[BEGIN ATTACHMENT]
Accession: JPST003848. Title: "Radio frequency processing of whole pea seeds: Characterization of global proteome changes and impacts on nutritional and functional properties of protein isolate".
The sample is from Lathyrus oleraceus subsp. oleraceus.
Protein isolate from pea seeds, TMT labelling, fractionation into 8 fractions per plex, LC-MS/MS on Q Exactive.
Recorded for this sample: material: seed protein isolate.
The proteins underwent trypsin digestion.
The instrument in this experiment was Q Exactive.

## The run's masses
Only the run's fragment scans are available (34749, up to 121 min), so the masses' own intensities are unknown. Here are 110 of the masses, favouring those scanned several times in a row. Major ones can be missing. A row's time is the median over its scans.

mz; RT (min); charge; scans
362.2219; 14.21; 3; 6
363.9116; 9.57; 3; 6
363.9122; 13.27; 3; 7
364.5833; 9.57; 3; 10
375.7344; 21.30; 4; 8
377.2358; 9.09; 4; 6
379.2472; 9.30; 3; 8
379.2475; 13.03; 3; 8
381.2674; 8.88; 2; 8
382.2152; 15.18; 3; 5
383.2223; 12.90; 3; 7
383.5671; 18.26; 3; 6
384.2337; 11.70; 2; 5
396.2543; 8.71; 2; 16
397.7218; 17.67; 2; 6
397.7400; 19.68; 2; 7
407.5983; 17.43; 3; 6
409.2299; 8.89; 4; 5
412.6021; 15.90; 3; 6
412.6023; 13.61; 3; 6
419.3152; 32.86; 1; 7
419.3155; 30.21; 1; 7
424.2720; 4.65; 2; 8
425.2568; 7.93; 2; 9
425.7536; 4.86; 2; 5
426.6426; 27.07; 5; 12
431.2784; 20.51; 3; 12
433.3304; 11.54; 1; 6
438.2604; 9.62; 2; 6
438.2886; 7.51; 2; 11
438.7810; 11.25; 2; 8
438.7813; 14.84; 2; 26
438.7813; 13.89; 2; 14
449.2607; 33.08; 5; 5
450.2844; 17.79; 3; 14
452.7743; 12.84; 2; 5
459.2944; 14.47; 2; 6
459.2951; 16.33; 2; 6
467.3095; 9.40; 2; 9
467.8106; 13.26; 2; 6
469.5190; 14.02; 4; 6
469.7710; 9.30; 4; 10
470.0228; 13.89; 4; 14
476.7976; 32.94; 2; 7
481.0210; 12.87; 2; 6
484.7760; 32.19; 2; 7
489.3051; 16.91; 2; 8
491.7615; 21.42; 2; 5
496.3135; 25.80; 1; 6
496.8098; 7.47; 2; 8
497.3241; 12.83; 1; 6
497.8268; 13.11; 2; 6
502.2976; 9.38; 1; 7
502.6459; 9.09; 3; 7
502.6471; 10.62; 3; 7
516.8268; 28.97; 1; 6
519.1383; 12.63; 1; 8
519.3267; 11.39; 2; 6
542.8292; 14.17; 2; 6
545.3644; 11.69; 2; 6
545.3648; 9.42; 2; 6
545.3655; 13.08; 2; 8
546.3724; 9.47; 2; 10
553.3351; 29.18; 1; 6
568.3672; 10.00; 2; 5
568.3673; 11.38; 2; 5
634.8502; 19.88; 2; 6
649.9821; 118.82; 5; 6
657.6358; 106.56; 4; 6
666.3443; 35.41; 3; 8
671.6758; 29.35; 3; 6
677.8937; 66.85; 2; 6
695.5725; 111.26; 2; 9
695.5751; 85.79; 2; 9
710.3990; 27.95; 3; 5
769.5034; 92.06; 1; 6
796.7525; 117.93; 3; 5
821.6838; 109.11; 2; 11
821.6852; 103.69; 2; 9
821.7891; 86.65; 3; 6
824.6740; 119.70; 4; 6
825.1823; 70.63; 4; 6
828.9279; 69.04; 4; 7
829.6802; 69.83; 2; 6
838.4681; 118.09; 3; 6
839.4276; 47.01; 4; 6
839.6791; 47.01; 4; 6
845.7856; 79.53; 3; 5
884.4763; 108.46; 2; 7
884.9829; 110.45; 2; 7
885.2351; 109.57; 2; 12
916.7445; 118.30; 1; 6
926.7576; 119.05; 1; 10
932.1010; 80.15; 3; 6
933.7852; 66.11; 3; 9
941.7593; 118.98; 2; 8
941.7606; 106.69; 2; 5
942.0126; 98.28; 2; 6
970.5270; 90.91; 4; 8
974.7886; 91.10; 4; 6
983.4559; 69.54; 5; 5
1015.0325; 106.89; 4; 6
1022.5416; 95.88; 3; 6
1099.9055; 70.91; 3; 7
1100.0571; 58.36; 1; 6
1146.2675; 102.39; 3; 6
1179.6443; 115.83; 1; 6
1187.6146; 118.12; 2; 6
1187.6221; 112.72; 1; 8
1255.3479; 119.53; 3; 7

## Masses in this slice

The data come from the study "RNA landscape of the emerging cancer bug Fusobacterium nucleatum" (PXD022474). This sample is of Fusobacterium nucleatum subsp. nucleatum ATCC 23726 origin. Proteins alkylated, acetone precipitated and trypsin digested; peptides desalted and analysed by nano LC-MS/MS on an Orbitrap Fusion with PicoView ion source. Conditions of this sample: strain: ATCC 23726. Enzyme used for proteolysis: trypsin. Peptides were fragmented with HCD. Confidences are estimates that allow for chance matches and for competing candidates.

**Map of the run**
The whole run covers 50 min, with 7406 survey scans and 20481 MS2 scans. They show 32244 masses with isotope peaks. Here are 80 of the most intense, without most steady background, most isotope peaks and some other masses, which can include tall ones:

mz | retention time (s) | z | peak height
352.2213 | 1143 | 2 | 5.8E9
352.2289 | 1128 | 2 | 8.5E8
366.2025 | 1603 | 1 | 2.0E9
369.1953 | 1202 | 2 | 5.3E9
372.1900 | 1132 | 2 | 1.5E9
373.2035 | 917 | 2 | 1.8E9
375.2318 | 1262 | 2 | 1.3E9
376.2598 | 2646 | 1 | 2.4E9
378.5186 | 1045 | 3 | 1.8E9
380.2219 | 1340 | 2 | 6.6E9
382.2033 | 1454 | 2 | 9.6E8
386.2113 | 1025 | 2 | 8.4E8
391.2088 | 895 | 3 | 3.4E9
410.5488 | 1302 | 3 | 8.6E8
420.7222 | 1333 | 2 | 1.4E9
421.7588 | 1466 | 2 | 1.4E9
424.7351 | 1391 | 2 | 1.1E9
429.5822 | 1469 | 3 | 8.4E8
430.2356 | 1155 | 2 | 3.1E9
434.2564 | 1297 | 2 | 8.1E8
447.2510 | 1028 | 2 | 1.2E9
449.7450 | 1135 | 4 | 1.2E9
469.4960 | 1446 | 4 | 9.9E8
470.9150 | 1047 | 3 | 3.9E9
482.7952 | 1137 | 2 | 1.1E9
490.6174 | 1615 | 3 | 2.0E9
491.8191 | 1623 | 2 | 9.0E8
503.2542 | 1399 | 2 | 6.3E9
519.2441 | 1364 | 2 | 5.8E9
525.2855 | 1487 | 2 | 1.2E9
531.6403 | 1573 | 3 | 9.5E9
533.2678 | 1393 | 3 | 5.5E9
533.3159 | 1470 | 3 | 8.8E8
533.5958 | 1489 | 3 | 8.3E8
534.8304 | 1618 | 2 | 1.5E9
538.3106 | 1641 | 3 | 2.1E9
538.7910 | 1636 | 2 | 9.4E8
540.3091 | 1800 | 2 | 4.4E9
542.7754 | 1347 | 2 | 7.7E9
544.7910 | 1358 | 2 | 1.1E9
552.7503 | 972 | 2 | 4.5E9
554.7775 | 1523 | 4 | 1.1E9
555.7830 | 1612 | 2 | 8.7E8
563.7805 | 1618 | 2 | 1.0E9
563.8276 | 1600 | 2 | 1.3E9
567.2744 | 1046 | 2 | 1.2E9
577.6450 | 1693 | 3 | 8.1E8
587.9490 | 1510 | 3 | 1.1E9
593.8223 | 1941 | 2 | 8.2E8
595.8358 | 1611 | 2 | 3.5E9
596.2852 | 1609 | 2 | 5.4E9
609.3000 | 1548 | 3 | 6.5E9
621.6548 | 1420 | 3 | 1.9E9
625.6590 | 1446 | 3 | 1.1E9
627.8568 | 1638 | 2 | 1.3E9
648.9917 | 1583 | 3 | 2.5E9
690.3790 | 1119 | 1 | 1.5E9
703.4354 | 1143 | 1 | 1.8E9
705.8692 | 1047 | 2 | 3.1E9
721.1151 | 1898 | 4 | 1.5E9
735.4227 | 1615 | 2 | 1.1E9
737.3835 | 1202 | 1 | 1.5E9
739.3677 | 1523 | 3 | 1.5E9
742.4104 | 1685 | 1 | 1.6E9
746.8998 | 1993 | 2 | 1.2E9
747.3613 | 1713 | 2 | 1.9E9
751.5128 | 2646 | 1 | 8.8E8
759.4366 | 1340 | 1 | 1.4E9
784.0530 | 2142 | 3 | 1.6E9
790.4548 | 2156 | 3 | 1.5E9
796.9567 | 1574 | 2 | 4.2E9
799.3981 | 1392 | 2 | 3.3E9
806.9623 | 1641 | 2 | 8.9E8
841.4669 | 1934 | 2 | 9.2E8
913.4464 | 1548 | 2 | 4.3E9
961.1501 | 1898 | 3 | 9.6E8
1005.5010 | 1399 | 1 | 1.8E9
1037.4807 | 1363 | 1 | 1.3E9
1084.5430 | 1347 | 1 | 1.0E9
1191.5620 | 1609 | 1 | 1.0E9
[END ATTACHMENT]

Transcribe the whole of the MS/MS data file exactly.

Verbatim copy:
Accession: JPST003848. Title: "Radio frequency processing of whole pea seeds: Characterization of global proteome changes and impacts on nutritional and functional properties of protein isolate".
The sample is from Lathyrus oleraceus subsp. oleraceus.
Protein isolate from pea seeds, TMT labelling, fractionation into 8 fractions per plex, LC-MS/MS on Q Exactive.
Recorded for this sample: material: seed protein isolate.
The proteins underwent trypsin digestion.
The instrument in this experiment was Q Exactive.

## The run's masses
Only the run's fragment scans are available (34749, up to 121 min), so the masses' own intensities are unknown. Here are 110 of the masses, favouring those scanned several times in a row. Major ones can be missing. A row's time is the median over its scans.

mz; RT (min); charge; scans
362.2219; 14.21; 3; 6
363.9116; 9.57; 3; 6
363.9122; 13.27; 3; 7
364.5833; 9.57; 3; 10
375.7344; 21.30; 4; 8
377.2358; 9.09; 4; 6
379.2472; 9.30; 3; 8
379.2475; 13.03; 3; 8
381.2674; 8.88; 2; 8
382.2152; 15.18; 3; 5
383.2223; 12.90; 3; 7
383.5671; 18.26; 3; 6
384.2337; 11.70; 2; 5
396.2543; 8.71; 2; 16
397.7218; 17.67; 2; 6
397.7400; 19.68; 2; 7
407.5983; 17.43; 3; 6
409.2299; 8.89; 4; 5
412.6021; 15.90; 3; 6
412.6023; 13.61; 3; 6
419.3152; 32.86; 1; 7
419.3155; 30.21; 1; 7
424.2720; 4.65; 2; 8
425.2568; 7.93; 2; 9
425.7536; 4.86; 2; 5
426.6426; 27.07; 5; 12
431.2784; 20.51; 3; 12
433.3304; 11.54; 1; 6
438.2604; 9.62; 2; 6
438.2886; 7.51; 2; 11
438.7810; 11.25; 2; 8
438.7813; 14.84; 2; 26
438.7813; 13.89; 2; 14
449.2607; 33.08; 5; 5
450.2844; 17.79; 3; 14
452.7743; 12.84; 2; 5
459.2944; 14.47; 2; 6
459.2951; 16.33; 2; 6
467.3095; 9.40; 2; 9
467.8106; 13.26; 2; 6
469.5190; 14.02; 4; 6
469.7710; 9.30; 4; 10
470.0228; 13.89; 4; 14
476.7976; 32.94; 2; 7
481.0210; 12.87; 2; 6
484.7760; 32.19; 2; 7
489.3051; 16.91; 2; 8
491.7615; 21.42; 2; 5
496.3135; 25.80; 1; 6
496.8098; 7.47; 2; 8
497.3241; 12.83; 1; 6
497.8268; 13.11; 2; 6
502.2976; 9.38; 1; 7
502.6459; 9.09; 3; 7
502.6471; 10.62; 3; 7
516.8268; 28.97; 1; 6
519.1383; 12.63; 1; 8
519.3267; 11.39; 2; 6
542.8292; 14.17; 2; 6
545.3644; 11.69; 2; 6
545.3648; 9.42; 2; 6
545.3655; 13.08; 2; 8
546.3724; 9.47; 2; 10
553.3351; 29.18; 1; 6
568.3672; 10.00; 2; 5
568.3673; 11.38; 2; 5
634.8502; 19.88; 2; 6
649.9821; 118.82; 5; 6
657.6358; 106.56; 4; 6
666.3443; 35.41; 3; 8
671.6758; 29.35; 3; 6
677.8937; 66.85; 2; 6
695.5725; 111.26; 2; 9
695.5751; 85.79; 2; 9
710.3990; 27.95; 3; 5
769.5034; 92.06; 1; 6
796.7525; 117.93; 3; 5
821.6838; 109.11; 2; 11
821.6852; 103.69; 2; 9
821.7891; 86.65; 3; 6
824.6740; 119.70; 4; 6
825.1823; 70.63; 4; 6
828.9279; 69.04; 4; 7
829.6802; 69.83; 2; 6
838.4681; 118.09; 3; 6
839.4276; 47.01; 4; 6
839.6791; 47.01; 4; 6
845.7856; 79.53; 3; 5
884.4763; 108.46; 2; 7
884.9829; 110.45; 2; 7
885.2351; 109.57; 2; 12
916.7445; 118.30; 1; 6
926.7576; 119.05; 1; 10
932.1010; 80.15; 3; 6
933.7852; 66.11; 3; 9
941.7593; 118.98; 2; 8
941.7606; 106.69; 2; 5
942.0126; 98.28; 2; 6
970.5270; 90.91; 4; 8
974.7886; 91.10; 4; 6
983.4559; 69.54; 5; 5
1015.0325; 106.89; 4; 6
1022.5416; 95.88; 3; 6
1099.9055; 70.91; 3; 7
1100.0571; 58.36; 1; 6
1146.2675; 102.39; 3; 6
1179.6443; 115.83; 1; 6
1187.6146; 118.12; 2; 6
1187.6221; 112.72; 1; 8
1255.3479; 119.53; 3; 7

## Masses in this slice

The data come from the study "RNA landscape of the emerging cancer bug Fusobacterium nucleatum" (PXD022474). This sample is of Fusobacterium nucleatum subsp. nucleatum ATCC 23726 origin. Proteins alkylated, acetone precipitated and trypsin digested; peptides desalted and analysed by nano LC-MS/MS on an Orbitrap Fusion with PicoView ion source. Conditions of this sample: strain: ATCC 23726. Enzyme used for proteolysis: trypsin. Peptides were fragmented with HCD. Confidences are estimates that allow for chance matches and for competing candidates.

**Map of the run**
The whole run covers 50 min, with 7406 survey scans and 20481 MS2 scans. They show 32244 masses with isotope peaks. Here are 80 of the most intense, without most steady background, most isotope peaks and some other masses, which can include tall ones:

mz | retention time (s) | z | peak height
352.2213 | 1143 | 2 | 5.8E9
352.2289 | 1128 | 2 | 8.5E8
366.2025 | 1603 | 1 | 2.0E9
369.1953 | 1202 | 2 | 5.3E9
372.1900 | 1132 | 2 | 1.5E9
373.2035 | 917 | 2 | 1.8E9
375.2318 | 1262 | 2 | 1.3E9
376.2598 | 2646 | 1 | 2.4E9
378.5186 | 1045 | 3 | 1.8E9
380.2219 | 1340 | 2 | 6.6E9
382.2033 | 1454 | 2 | 9.6E8
386.2113 | 1025 | 2 | 8.4E8
391.2088 | 895 | 3 | 3.4E9
410.5488 | 1302 | 3 | 8.6E8
420.7222 | 1333 | 2 | 1.4E9
421.7588 | 1466 | 2 | 1.4E9
424.7351 | 1391 | 2 | 1.1E9
429.5822 | 1469 | 3 | 8.4E8
430.2356 | 1155 | 2 | 3.1E9
434.2564 | 1297 | 2 | 8.1E8
447.2510 | 1028 | 2 | 1.2E9
449.7450 | 1135 | 4 | 1.2E9
469.4960 | 1446 | 4 | 9.9E8
470.9150 | 1047 | 3 | 3.9E9
482.7952 | 1137 | 2 | 1.1E9
490.6174 | 1615 | 3 | 2.0E9
491.8191 | 1623 | 2 | 9.0E8
503.2542 | 1399 | 2 | 6.3E9
519.2441 | 1364 | 2 | 5.8E9
525.2855 | 1487 | 2 | 1.2E9
531.6403 | 1573 | 3 | 9.5E9
533.2678 | 1393 | 3 | 5.5E9
533.3159 | 1470 | 3 | 8.8E8
533.5958 | 1489 | 3 | 8.3E8
534.8304 | 1618 | 2 | 1.5E9
538.3106 | 1641 | 3 | 2.1E9
538.7910 | 1636 | 2 | 9.4E8
540.3091 | 1800 | 2 | 4.4E9
542.7754 | 1347 | 2 | 7.7E9
544.7910 | 1358 | 2 | 1.1E9
552.7503 | 972 | 2 | 4.5E9
554.7775 | 1523 | 4 | 1.1E9
555.7830 | 1612 | 2 | 8.7E8
563.7805 | 1618 | 2 | 1.0E9
563.8276 | 1600 | 2 | 1.3E9
567.2744 | 1046 | 2 | 1.2E9
577.6450 | 1693 | 3 | 8.1E8
587.9490 | 1510 | 3 | 1.1E9
593.8223 | 1941 | 2 | 8.2E8
595.8358 | 1611 | 2 | 3.5E9
596.2852 | 1609 | 2 | 5.4E9
609.3000 | 1548 | 3 | 6.5E9
621.6548 | 1420 | 3 | 1.9E9
625.6590 | 1446 | 3 | 1.1E9
627.8568 | 1638 | 2 | 1.3E9
648.9917 | 1583 | 3 | 2.5E9
690.3790 | 1119 | 1 | 1.5E9
703.4354 | 1143 | 1 | 1.8E9
705.8692 | 1047 | 2 | 3.1E9
721.1151 | 1898 | 4 | 1.5E9
735.4227 | 1615 | 2 | 1.1E9
737.3835 | 1202 | 1 | 1.5E9
739.3677 | 1523 | 3 | 1.5E9
742.4104 | 1685 | 1 | 1.6E9
746.8998 | 1993 | 2 | 1.2E9
747.3613 | 1713 | 2 | 1.9E9
751.5128 | 2646 | 1 | 8.8E8
759.4366 | 1340 | 1 | 1.4E9
784.0530 | 2142 | 3 | 1.6E9
790.4548 | 2156 | 3 | 1.5E9
796.9567 | 1574 | 2 | 4.2E9
799.3981 | 1392 | 2 | 3.3E9
806.9623 | 1641 | 2 | 8.9E8
841.4669 | 1934 | 2 | 9.2E8
913.4464 | 1548 | 2 | 4.3E9
961.1501 | 1898 | 3 | 9.6E8
1005.5010 | 1399 | 1 | 1.8E9
1037.4807 | 1363 | 1 | 1.3E9
1084.5430 | 1347 | 1 | 1.0E9
1191.5620 | 1609 | 1 | 1.0E9